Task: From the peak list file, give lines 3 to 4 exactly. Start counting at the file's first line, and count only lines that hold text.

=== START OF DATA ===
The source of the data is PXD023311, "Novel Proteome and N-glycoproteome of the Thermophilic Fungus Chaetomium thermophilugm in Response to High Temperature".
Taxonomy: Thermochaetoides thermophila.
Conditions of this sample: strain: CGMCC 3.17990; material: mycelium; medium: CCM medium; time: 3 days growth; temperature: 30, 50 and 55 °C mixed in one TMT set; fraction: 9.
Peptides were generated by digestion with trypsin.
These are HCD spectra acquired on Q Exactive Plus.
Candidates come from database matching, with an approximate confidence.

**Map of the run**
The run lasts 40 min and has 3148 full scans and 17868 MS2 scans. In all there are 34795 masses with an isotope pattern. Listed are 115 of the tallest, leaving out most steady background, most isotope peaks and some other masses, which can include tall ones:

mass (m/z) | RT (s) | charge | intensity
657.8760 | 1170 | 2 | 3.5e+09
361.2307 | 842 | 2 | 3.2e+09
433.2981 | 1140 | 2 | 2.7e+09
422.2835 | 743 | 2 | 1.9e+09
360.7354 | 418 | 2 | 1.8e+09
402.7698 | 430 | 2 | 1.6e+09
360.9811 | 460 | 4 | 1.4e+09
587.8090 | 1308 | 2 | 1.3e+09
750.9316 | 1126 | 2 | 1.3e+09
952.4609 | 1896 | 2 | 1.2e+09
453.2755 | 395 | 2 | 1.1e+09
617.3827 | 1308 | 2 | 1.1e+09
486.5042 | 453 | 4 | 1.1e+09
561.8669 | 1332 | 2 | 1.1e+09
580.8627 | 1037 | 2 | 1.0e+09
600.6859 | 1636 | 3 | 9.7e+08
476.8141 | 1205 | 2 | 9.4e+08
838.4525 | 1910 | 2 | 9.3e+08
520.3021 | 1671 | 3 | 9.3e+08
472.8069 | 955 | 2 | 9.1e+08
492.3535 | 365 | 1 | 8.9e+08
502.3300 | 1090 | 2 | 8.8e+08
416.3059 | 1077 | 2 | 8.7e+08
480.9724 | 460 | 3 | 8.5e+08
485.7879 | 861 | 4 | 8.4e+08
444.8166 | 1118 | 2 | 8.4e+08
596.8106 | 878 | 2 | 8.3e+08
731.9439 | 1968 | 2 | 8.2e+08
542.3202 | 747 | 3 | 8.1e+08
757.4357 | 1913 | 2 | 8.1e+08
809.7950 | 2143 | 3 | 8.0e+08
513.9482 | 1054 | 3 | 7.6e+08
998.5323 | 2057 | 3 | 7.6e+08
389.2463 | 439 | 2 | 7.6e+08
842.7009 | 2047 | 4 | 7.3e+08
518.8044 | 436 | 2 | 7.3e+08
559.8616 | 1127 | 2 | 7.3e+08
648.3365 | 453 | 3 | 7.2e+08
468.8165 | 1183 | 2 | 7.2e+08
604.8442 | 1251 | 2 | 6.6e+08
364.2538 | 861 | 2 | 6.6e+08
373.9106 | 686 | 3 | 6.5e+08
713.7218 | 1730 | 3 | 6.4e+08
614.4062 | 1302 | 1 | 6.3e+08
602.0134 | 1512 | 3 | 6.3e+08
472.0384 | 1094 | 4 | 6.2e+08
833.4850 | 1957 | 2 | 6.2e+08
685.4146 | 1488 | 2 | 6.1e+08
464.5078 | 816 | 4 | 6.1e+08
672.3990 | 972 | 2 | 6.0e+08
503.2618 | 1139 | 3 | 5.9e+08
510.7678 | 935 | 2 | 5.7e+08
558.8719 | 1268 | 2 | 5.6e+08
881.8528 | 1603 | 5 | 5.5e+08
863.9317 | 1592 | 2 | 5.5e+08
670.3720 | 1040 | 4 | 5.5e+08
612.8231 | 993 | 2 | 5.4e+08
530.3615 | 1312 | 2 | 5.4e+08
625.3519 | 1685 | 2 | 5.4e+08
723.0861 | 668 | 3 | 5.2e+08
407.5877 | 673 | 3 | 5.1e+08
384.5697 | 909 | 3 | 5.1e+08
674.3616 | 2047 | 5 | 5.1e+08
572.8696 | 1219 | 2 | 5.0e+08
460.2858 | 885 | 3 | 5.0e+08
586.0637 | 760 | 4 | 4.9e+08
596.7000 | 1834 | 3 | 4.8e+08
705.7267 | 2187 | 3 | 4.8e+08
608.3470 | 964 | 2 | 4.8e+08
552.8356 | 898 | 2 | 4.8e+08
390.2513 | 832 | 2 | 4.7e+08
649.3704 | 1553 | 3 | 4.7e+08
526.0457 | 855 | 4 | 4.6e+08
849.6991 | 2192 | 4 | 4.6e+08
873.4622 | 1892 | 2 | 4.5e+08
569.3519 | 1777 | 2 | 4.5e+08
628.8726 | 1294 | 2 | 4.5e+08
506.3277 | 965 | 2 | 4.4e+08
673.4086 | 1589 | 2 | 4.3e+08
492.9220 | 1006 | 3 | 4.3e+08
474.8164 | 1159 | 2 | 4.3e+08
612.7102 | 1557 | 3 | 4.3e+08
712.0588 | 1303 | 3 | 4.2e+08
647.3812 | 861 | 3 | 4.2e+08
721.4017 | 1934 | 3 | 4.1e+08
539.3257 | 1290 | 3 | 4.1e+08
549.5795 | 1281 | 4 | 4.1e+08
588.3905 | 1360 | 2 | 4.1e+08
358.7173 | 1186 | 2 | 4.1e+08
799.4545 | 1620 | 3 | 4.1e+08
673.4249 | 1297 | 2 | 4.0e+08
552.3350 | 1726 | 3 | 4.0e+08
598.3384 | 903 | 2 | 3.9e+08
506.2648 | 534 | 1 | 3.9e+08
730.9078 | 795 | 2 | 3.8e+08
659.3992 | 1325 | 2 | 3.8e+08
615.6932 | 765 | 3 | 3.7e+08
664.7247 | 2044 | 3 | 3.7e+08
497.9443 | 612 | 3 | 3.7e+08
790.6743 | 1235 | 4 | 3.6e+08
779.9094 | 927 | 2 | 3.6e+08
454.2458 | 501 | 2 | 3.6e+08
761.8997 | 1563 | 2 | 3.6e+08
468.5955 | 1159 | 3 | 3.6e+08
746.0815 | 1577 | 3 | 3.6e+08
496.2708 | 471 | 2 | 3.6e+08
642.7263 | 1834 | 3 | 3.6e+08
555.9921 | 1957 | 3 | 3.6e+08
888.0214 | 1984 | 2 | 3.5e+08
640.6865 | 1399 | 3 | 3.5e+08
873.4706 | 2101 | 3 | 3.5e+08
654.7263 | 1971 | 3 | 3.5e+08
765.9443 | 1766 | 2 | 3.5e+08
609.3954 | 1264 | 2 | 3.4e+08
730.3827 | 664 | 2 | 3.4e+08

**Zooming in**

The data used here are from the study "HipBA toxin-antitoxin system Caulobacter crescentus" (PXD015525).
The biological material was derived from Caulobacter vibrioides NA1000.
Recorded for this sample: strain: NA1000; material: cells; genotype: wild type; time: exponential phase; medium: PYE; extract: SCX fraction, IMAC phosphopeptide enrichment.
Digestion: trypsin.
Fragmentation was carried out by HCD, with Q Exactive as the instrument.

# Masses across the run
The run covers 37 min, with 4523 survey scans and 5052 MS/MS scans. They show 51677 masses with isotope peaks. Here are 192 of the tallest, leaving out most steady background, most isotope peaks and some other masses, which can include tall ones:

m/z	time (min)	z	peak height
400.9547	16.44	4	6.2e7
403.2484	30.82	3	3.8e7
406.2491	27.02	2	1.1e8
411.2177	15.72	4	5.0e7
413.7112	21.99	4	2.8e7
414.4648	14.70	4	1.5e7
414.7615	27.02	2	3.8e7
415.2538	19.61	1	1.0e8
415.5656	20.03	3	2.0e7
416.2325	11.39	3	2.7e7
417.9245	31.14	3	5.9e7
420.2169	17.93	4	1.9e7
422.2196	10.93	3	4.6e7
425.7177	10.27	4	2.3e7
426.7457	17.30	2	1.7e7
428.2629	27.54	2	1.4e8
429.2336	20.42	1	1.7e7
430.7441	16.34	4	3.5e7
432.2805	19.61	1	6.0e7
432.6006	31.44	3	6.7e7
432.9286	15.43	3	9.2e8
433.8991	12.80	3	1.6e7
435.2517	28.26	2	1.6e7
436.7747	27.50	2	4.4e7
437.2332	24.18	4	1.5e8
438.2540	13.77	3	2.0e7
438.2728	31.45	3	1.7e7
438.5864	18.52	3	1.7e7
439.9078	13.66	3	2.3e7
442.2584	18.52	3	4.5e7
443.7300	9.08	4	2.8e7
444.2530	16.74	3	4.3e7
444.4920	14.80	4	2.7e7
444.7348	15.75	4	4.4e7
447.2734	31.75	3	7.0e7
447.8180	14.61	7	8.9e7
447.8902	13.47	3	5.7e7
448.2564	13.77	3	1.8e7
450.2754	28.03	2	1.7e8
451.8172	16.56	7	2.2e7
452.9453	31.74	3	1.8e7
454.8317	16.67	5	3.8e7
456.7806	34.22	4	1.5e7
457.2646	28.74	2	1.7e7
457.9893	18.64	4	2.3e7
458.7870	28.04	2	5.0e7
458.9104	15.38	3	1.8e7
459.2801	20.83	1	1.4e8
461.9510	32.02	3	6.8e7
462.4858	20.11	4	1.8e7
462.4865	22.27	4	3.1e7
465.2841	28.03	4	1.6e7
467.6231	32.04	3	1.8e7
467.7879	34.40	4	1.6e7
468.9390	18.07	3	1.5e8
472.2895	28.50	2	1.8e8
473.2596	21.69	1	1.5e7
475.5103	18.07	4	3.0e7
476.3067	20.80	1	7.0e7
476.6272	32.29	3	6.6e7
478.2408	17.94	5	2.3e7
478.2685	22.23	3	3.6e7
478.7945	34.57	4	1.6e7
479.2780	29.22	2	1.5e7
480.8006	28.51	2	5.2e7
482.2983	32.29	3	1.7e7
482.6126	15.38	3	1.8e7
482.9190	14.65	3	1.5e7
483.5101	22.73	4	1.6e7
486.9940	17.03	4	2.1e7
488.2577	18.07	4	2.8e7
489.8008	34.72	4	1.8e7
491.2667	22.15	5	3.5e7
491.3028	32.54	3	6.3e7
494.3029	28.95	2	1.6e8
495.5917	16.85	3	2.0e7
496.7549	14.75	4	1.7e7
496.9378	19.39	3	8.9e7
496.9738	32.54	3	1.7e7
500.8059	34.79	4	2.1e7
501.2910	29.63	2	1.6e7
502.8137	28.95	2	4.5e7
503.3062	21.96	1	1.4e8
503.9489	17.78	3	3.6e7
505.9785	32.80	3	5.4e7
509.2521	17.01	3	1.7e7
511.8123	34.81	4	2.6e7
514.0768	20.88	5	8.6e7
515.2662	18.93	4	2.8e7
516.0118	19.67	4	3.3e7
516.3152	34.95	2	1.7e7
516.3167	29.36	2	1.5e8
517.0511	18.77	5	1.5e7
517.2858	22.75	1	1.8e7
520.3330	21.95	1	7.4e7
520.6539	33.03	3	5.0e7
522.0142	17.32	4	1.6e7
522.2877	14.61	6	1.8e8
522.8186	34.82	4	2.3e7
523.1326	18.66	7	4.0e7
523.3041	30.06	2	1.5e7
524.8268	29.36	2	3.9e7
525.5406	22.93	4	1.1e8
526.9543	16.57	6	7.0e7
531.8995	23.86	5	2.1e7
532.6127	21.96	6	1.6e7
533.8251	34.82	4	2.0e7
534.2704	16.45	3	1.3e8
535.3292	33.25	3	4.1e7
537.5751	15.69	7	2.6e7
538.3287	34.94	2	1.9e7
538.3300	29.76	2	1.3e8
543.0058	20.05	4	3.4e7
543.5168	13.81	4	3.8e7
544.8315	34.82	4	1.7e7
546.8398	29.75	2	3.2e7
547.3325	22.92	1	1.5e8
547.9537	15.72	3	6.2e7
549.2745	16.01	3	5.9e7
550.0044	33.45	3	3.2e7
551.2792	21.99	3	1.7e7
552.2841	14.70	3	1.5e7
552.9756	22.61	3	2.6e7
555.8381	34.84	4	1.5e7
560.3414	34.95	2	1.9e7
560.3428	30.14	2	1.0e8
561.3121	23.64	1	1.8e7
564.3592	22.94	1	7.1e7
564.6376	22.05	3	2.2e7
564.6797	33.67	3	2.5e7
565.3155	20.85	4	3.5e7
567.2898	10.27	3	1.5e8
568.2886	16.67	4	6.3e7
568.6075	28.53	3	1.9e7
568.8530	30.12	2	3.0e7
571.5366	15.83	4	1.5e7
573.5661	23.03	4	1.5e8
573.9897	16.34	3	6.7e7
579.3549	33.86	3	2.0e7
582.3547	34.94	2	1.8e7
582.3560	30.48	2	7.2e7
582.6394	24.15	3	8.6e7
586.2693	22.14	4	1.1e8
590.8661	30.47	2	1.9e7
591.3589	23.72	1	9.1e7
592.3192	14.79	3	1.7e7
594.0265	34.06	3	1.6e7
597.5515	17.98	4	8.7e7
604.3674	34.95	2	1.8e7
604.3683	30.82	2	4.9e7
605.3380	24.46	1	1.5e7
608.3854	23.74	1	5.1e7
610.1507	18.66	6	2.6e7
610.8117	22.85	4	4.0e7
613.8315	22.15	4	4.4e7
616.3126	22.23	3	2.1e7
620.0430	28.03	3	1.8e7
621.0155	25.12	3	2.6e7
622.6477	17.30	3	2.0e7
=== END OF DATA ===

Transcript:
Conditions of this sample: strain: CGMCC 3.17990; material: mycelium; medium: CCM medium; time: 3 days growth; temperature: 30, 50 and 55 °C mixed in one TMT set; fraction: 9.
Peptides were generated by digestion with trypsin.